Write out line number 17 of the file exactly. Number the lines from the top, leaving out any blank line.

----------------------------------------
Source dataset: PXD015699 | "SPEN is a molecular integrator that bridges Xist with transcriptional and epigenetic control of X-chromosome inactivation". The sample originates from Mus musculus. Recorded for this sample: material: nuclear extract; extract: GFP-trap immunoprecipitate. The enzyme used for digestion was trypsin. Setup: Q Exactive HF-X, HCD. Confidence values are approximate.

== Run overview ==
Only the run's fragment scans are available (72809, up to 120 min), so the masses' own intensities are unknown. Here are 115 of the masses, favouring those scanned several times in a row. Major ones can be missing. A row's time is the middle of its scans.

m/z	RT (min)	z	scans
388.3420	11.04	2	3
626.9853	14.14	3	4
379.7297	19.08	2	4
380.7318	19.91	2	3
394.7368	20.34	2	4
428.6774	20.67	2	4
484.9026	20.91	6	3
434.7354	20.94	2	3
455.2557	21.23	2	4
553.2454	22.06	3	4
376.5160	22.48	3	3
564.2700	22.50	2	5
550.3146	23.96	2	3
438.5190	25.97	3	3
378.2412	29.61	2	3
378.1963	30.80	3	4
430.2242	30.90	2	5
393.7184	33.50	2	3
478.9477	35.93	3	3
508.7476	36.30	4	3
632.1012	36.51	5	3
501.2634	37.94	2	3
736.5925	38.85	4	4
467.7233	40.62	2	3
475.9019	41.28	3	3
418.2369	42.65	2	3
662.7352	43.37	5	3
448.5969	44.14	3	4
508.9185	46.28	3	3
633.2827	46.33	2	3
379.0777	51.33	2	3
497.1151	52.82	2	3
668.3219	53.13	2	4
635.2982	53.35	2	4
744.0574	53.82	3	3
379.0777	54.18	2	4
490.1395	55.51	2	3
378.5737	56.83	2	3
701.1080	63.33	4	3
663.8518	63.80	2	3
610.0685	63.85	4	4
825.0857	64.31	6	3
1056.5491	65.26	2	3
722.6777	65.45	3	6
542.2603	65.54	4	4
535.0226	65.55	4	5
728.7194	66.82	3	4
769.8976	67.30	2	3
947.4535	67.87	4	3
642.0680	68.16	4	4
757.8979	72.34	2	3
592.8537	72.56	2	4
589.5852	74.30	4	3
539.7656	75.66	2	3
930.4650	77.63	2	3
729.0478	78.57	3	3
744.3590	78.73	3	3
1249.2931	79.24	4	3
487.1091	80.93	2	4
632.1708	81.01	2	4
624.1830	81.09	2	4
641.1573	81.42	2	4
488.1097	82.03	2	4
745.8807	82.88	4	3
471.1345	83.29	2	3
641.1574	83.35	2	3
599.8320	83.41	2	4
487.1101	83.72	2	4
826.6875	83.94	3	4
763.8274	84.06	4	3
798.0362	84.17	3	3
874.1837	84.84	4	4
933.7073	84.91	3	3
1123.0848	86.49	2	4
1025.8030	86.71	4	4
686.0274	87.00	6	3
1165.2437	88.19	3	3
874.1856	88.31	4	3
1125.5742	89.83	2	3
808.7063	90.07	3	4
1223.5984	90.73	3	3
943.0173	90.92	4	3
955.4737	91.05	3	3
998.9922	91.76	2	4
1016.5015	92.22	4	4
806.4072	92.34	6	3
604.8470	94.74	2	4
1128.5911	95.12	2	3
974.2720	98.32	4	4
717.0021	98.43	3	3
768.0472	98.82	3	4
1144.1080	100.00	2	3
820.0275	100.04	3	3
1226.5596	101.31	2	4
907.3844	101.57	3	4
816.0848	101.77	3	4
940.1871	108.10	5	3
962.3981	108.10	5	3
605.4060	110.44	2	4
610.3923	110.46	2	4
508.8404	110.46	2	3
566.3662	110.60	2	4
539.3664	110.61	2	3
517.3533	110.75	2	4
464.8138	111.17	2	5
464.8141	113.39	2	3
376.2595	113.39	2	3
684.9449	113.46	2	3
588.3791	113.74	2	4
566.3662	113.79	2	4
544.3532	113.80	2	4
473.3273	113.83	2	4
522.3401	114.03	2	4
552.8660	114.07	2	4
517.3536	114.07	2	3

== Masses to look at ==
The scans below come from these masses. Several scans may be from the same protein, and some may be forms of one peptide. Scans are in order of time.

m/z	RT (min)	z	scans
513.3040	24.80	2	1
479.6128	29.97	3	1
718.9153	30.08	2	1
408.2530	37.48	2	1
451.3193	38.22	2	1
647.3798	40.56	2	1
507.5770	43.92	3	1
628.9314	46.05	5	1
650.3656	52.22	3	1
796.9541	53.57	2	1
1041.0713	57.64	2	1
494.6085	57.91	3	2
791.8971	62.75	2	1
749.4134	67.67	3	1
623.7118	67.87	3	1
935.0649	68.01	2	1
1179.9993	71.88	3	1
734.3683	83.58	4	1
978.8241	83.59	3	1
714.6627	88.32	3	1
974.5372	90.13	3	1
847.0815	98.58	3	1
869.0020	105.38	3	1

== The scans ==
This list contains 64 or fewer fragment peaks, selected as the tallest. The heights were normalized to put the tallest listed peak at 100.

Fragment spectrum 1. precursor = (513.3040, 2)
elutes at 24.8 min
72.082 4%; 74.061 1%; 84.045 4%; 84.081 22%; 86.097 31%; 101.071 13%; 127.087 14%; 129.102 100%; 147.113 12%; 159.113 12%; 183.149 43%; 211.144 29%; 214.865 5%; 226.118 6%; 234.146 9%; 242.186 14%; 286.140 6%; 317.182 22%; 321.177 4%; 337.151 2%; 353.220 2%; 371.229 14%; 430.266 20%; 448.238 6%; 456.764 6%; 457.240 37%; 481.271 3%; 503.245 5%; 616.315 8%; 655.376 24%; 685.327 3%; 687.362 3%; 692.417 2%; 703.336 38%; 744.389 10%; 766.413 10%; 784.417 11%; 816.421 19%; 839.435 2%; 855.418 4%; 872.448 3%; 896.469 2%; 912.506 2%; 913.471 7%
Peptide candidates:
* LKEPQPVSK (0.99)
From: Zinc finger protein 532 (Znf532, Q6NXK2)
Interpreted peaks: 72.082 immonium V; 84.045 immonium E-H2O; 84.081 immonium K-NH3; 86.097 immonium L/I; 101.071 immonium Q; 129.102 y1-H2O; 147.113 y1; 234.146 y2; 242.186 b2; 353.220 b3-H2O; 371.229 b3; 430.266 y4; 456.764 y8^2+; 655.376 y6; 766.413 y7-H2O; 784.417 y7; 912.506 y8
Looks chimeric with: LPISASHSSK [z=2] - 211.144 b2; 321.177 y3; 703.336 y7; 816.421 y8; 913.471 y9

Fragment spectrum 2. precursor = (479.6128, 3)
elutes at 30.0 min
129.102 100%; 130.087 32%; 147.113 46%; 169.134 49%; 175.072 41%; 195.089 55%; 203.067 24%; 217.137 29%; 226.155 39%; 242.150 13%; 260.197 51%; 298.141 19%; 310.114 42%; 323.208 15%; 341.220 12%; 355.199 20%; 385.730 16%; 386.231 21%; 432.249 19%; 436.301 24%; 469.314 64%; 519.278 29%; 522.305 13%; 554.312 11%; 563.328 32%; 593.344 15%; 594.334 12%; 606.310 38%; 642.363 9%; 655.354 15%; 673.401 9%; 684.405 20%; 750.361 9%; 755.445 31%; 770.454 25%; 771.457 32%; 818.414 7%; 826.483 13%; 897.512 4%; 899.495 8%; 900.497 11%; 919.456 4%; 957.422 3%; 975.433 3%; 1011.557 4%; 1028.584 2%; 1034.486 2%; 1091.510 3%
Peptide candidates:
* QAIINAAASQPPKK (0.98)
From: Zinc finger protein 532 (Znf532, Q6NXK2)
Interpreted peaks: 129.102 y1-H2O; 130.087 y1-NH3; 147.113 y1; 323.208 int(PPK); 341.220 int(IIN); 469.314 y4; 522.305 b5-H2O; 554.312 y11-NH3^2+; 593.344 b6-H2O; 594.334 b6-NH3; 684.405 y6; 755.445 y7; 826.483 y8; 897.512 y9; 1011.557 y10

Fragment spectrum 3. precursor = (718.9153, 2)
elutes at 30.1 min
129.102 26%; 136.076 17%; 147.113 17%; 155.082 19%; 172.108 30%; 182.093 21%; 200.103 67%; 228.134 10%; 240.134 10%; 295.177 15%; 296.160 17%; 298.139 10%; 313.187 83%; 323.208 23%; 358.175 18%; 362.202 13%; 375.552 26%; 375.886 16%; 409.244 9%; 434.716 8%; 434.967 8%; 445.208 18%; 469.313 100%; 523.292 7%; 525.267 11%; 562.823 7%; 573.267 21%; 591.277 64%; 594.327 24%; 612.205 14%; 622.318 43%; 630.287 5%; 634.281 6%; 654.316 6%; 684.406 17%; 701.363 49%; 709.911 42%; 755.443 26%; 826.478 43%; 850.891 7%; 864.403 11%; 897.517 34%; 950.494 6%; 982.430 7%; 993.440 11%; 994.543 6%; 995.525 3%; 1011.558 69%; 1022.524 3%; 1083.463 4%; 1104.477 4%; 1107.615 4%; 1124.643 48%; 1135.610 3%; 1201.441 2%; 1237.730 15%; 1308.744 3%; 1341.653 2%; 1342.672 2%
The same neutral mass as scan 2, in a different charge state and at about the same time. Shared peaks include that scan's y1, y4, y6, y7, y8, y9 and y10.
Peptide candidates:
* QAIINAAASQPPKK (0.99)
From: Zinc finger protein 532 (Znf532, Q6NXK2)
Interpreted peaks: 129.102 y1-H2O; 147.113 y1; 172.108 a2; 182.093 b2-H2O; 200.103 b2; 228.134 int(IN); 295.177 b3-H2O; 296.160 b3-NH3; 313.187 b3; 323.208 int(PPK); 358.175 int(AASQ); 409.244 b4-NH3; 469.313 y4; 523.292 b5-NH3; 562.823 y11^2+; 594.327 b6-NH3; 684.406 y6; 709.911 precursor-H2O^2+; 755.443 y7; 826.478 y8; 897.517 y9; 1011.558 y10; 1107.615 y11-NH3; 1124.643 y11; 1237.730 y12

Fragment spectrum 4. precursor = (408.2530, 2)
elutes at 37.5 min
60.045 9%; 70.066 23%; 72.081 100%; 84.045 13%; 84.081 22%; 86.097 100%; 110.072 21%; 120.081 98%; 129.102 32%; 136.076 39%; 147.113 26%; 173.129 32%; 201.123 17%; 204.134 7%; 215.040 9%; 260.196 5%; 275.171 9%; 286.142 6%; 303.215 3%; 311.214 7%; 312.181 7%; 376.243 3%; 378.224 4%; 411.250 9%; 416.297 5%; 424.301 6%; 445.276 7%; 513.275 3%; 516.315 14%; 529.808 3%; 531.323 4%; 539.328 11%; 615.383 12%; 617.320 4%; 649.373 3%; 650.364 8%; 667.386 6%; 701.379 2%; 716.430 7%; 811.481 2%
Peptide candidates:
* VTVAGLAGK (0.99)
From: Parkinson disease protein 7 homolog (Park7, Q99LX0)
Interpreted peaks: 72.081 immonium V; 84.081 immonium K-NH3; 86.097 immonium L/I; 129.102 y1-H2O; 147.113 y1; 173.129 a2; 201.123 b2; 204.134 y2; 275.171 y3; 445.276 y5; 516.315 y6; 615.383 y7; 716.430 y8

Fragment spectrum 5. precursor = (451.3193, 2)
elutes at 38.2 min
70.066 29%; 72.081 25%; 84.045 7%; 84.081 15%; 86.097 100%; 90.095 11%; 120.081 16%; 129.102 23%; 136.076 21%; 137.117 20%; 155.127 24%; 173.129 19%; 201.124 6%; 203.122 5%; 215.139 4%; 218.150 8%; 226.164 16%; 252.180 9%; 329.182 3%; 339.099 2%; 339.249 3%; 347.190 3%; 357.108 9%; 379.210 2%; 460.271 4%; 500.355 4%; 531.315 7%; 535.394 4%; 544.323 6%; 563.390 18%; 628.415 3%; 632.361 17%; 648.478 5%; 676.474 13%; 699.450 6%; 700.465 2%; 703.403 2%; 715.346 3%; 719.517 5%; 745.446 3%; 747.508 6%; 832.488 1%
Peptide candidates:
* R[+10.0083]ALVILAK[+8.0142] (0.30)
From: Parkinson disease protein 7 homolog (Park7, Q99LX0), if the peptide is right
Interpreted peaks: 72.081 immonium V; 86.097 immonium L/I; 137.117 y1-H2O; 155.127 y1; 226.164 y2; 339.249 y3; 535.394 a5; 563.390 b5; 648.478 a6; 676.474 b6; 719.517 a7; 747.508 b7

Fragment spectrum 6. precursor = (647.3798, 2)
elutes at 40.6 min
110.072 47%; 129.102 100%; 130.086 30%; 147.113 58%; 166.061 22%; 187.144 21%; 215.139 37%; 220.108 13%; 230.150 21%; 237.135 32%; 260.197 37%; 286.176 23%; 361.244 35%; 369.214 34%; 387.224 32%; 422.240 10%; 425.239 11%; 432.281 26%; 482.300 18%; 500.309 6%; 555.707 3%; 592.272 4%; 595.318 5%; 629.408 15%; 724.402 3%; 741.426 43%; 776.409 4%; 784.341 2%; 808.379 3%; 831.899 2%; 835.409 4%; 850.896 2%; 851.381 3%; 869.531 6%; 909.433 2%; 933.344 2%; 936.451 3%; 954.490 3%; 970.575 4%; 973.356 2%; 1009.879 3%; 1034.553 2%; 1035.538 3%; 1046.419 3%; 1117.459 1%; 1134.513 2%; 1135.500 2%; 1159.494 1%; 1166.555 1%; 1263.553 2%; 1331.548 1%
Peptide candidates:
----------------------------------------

550.3146	23.96	2	3